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Although the AIDS virus initially flew under the radar screen and did not enter into the public consciousness to any great extent until the 1970's, a new study suggests that HIV likely began spreading to humans around 1900 in sub-Saharan Africa near what is now the Democratic Republic of Congo.
As Malcolm Ritter stated in an article published in today's Washington Post, "Study traces AIDS virus origin to 100 years ago", http://www.washingtonpost.com/wp-dyn/content/article/2008/10/01/AR2008100101379.html?nav=hcmoduletmv
a new study by Professor Michael Worobey of the University of Arizona which is to be published Thursday in the journal Nature ties the origin of HIV to the same time period when cities developed in Africa and suggests that urban development may have been responsible for the original establishment of HIV and its early spread. http://www3.niaid.nih.gov/news/newsreleases/2008/HIV_evolution.htm
Scientists believe that HIV probably came from a virus present in chimpanzees that spread to human beings, possibly as a result of people butchering chimps. Although many people likely were infected in that way, so few other people ended up getting the virus that originally it did not get a substantial foothold in the larger population. "But the growth of African cities may have changed that by putting lots of people close together and promoting prostitution, Worobey suggested. ‘Cities are kind of ideal for a virus like HIV,' providing more chances for infected people to pass the virus to others, he said." Worobey speculates that maybe a person who had been infected with the AIDS virus in a rural area traveled to what is now Kinshasa, Congo, and the virus spread much more quickly in an urban environment.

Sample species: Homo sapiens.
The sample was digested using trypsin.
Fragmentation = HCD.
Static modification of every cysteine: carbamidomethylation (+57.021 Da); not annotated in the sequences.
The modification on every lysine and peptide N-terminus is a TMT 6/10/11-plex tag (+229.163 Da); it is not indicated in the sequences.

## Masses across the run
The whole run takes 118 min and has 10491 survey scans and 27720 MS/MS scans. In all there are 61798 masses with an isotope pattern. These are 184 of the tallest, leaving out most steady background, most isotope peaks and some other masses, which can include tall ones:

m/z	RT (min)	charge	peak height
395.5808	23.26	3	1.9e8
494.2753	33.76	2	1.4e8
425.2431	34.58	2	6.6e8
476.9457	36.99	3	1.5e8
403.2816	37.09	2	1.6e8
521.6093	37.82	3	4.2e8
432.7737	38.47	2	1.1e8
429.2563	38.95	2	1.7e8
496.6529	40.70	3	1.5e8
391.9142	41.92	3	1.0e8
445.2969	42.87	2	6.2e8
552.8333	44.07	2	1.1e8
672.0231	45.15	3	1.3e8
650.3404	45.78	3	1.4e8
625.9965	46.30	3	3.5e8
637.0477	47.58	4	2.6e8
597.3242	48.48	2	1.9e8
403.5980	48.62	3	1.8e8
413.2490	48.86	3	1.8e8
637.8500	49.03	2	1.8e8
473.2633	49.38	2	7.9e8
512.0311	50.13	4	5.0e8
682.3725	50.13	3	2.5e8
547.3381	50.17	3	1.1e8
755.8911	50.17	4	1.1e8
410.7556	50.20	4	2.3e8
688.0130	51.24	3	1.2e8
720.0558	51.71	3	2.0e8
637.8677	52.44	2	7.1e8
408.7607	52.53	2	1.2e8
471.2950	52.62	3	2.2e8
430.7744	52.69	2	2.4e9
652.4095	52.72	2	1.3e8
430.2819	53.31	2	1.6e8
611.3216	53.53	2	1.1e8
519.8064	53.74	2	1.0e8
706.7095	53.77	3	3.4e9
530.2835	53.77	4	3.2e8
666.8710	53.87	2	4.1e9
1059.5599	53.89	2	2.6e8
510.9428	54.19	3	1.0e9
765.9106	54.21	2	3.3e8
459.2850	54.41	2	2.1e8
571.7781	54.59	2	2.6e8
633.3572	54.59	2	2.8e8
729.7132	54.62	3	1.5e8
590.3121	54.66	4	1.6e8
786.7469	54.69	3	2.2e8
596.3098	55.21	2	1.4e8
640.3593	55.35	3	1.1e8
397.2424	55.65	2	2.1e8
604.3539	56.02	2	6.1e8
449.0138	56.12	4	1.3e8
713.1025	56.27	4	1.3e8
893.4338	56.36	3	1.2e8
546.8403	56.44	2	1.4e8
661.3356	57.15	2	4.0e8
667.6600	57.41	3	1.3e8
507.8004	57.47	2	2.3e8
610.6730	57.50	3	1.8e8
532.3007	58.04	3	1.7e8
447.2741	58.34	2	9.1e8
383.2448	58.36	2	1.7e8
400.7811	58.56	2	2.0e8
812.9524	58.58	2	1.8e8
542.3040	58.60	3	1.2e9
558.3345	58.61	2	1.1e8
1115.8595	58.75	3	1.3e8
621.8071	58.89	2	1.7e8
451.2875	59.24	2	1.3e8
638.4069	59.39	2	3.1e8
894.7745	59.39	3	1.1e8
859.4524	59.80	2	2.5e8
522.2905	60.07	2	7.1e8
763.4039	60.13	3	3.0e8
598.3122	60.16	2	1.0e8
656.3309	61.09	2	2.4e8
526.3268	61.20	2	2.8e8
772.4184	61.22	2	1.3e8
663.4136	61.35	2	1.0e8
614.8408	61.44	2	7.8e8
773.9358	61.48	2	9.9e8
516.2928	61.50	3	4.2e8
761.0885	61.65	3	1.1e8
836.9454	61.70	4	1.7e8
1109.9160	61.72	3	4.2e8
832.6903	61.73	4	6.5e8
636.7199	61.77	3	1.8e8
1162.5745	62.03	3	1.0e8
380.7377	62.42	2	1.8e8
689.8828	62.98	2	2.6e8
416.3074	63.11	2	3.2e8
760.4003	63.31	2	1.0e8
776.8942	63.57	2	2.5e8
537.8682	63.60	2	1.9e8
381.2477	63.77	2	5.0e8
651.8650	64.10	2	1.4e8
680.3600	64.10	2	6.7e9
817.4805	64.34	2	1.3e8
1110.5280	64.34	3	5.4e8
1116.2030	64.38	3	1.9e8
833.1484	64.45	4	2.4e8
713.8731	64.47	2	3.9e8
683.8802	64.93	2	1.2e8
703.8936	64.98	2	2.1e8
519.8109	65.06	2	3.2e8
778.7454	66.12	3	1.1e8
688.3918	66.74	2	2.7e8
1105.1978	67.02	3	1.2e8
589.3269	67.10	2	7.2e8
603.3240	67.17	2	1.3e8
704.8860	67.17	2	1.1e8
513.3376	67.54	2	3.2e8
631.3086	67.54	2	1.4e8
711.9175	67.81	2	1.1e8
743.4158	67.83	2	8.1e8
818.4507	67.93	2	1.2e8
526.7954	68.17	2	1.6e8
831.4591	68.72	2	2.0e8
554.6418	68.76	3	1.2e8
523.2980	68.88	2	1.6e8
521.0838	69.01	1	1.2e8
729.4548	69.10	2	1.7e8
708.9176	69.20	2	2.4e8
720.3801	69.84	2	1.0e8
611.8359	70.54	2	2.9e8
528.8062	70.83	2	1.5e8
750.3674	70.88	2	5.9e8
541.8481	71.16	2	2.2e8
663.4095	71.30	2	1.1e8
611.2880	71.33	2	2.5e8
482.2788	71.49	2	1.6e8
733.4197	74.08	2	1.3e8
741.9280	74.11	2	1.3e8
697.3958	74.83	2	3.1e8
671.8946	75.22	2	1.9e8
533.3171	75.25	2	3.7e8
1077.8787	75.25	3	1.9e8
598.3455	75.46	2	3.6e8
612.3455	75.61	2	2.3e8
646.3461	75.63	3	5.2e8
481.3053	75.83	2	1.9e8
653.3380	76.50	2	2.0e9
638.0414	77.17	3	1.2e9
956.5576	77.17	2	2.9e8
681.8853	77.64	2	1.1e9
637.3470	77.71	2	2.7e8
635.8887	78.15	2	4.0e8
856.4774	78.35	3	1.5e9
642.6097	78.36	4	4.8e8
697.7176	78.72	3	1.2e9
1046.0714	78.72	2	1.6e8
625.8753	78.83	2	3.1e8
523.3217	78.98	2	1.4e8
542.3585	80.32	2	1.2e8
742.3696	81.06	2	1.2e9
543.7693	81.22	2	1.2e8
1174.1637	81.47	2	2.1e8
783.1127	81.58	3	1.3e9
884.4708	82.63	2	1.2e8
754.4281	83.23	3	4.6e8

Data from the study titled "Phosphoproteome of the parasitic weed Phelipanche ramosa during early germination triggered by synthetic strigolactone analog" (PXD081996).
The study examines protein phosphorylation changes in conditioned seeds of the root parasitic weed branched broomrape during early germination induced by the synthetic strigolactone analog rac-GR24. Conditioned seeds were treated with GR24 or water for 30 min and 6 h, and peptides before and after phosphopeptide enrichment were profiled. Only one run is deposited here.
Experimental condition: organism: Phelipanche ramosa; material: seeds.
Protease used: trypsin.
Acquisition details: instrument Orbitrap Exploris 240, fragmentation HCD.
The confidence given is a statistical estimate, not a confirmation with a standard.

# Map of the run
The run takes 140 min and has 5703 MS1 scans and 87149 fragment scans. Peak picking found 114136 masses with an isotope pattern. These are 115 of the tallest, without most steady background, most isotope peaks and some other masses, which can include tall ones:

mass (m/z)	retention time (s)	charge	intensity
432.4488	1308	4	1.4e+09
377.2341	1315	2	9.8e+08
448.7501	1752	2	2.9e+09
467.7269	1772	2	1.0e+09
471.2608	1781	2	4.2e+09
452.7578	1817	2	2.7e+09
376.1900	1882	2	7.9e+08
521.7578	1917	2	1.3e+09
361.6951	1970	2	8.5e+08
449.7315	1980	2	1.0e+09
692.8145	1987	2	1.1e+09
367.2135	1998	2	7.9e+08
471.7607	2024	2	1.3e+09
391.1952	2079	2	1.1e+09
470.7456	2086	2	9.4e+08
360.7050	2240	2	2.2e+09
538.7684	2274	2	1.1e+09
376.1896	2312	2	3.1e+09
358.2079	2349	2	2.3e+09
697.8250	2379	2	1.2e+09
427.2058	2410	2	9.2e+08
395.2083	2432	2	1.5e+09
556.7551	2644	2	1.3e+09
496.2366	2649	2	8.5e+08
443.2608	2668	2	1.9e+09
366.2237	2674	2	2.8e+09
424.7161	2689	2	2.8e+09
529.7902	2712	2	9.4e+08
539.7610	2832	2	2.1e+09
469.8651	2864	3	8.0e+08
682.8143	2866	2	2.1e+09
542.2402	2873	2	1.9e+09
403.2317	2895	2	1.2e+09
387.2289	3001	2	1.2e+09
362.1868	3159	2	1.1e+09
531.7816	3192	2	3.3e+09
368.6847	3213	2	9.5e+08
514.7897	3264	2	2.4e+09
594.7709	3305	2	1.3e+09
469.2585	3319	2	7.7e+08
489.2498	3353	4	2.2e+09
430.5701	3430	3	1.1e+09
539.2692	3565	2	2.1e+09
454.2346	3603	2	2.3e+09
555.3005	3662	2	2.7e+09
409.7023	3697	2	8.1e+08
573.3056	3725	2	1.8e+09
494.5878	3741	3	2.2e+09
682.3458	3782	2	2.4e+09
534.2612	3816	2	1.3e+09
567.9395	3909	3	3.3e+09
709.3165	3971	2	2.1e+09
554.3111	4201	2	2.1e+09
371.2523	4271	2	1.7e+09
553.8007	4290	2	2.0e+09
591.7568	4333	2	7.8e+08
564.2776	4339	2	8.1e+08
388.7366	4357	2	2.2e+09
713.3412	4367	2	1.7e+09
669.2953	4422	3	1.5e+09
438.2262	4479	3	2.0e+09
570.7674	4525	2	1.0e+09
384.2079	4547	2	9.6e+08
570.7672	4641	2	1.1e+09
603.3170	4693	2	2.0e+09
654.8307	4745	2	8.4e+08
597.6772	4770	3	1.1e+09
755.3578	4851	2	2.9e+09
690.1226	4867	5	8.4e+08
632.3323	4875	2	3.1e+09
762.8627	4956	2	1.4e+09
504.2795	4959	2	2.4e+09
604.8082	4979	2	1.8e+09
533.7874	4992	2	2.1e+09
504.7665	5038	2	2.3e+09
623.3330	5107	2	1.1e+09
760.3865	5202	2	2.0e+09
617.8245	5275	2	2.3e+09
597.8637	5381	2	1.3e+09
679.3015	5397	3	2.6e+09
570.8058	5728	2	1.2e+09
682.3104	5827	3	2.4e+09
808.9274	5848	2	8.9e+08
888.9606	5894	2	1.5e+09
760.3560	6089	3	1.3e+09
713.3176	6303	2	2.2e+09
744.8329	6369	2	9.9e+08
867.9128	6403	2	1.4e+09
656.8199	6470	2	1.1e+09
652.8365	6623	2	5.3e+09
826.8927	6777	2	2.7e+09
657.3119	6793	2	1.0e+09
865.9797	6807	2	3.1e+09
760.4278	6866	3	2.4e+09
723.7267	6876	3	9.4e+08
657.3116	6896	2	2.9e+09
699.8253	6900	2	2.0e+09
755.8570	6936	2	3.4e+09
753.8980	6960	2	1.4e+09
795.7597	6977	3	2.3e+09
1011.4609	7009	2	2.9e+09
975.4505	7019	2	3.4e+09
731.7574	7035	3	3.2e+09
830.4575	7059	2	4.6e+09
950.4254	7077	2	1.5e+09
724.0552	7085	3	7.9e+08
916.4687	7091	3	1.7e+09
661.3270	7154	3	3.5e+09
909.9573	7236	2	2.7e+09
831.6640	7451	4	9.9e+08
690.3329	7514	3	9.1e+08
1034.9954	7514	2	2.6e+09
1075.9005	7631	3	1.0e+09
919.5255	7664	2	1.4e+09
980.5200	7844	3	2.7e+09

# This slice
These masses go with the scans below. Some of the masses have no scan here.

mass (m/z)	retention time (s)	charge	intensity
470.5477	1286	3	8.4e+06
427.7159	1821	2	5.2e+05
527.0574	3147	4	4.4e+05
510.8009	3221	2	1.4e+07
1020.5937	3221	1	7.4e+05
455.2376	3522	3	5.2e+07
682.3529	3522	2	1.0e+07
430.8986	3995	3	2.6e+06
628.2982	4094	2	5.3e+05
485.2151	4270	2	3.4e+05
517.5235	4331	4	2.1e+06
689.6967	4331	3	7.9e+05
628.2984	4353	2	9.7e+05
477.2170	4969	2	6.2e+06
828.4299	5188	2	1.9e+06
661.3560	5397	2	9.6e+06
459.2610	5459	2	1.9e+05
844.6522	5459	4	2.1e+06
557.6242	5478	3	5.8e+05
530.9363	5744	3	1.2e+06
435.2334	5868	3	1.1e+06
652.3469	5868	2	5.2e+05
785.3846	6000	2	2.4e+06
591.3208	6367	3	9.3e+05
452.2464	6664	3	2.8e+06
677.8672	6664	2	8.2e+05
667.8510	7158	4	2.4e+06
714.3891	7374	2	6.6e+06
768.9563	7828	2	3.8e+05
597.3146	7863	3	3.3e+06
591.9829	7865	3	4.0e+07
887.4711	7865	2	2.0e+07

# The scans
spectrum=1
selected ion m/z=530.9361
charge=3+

If there is one silver lining in this dark cloud, it is that the increased knowledge we are now gaining as to the origins of the AIDS epidemic may help us welcome the day when the HIV virus eventually becomes extinct. As Professor Worobey states, "I think the picture that has emerged here, where changes the human population experienced may have opened the door to the spread of HIV, is a good reminder that we can make changes now that could help reverse the epidemic. If HIV has one weak spot, it is that it is a relatively poorly transmitted virus. From better testing and prevention, to wider use of the antiretroviral drug therapy, there are a number of ways to reduce transmission and force this virus back into extinction."
With the horrible costs that this epidemic has inflicted on the lives of those afflicted with AIDS as well as their loved ones, lets hope that such day comes sooner rather than later.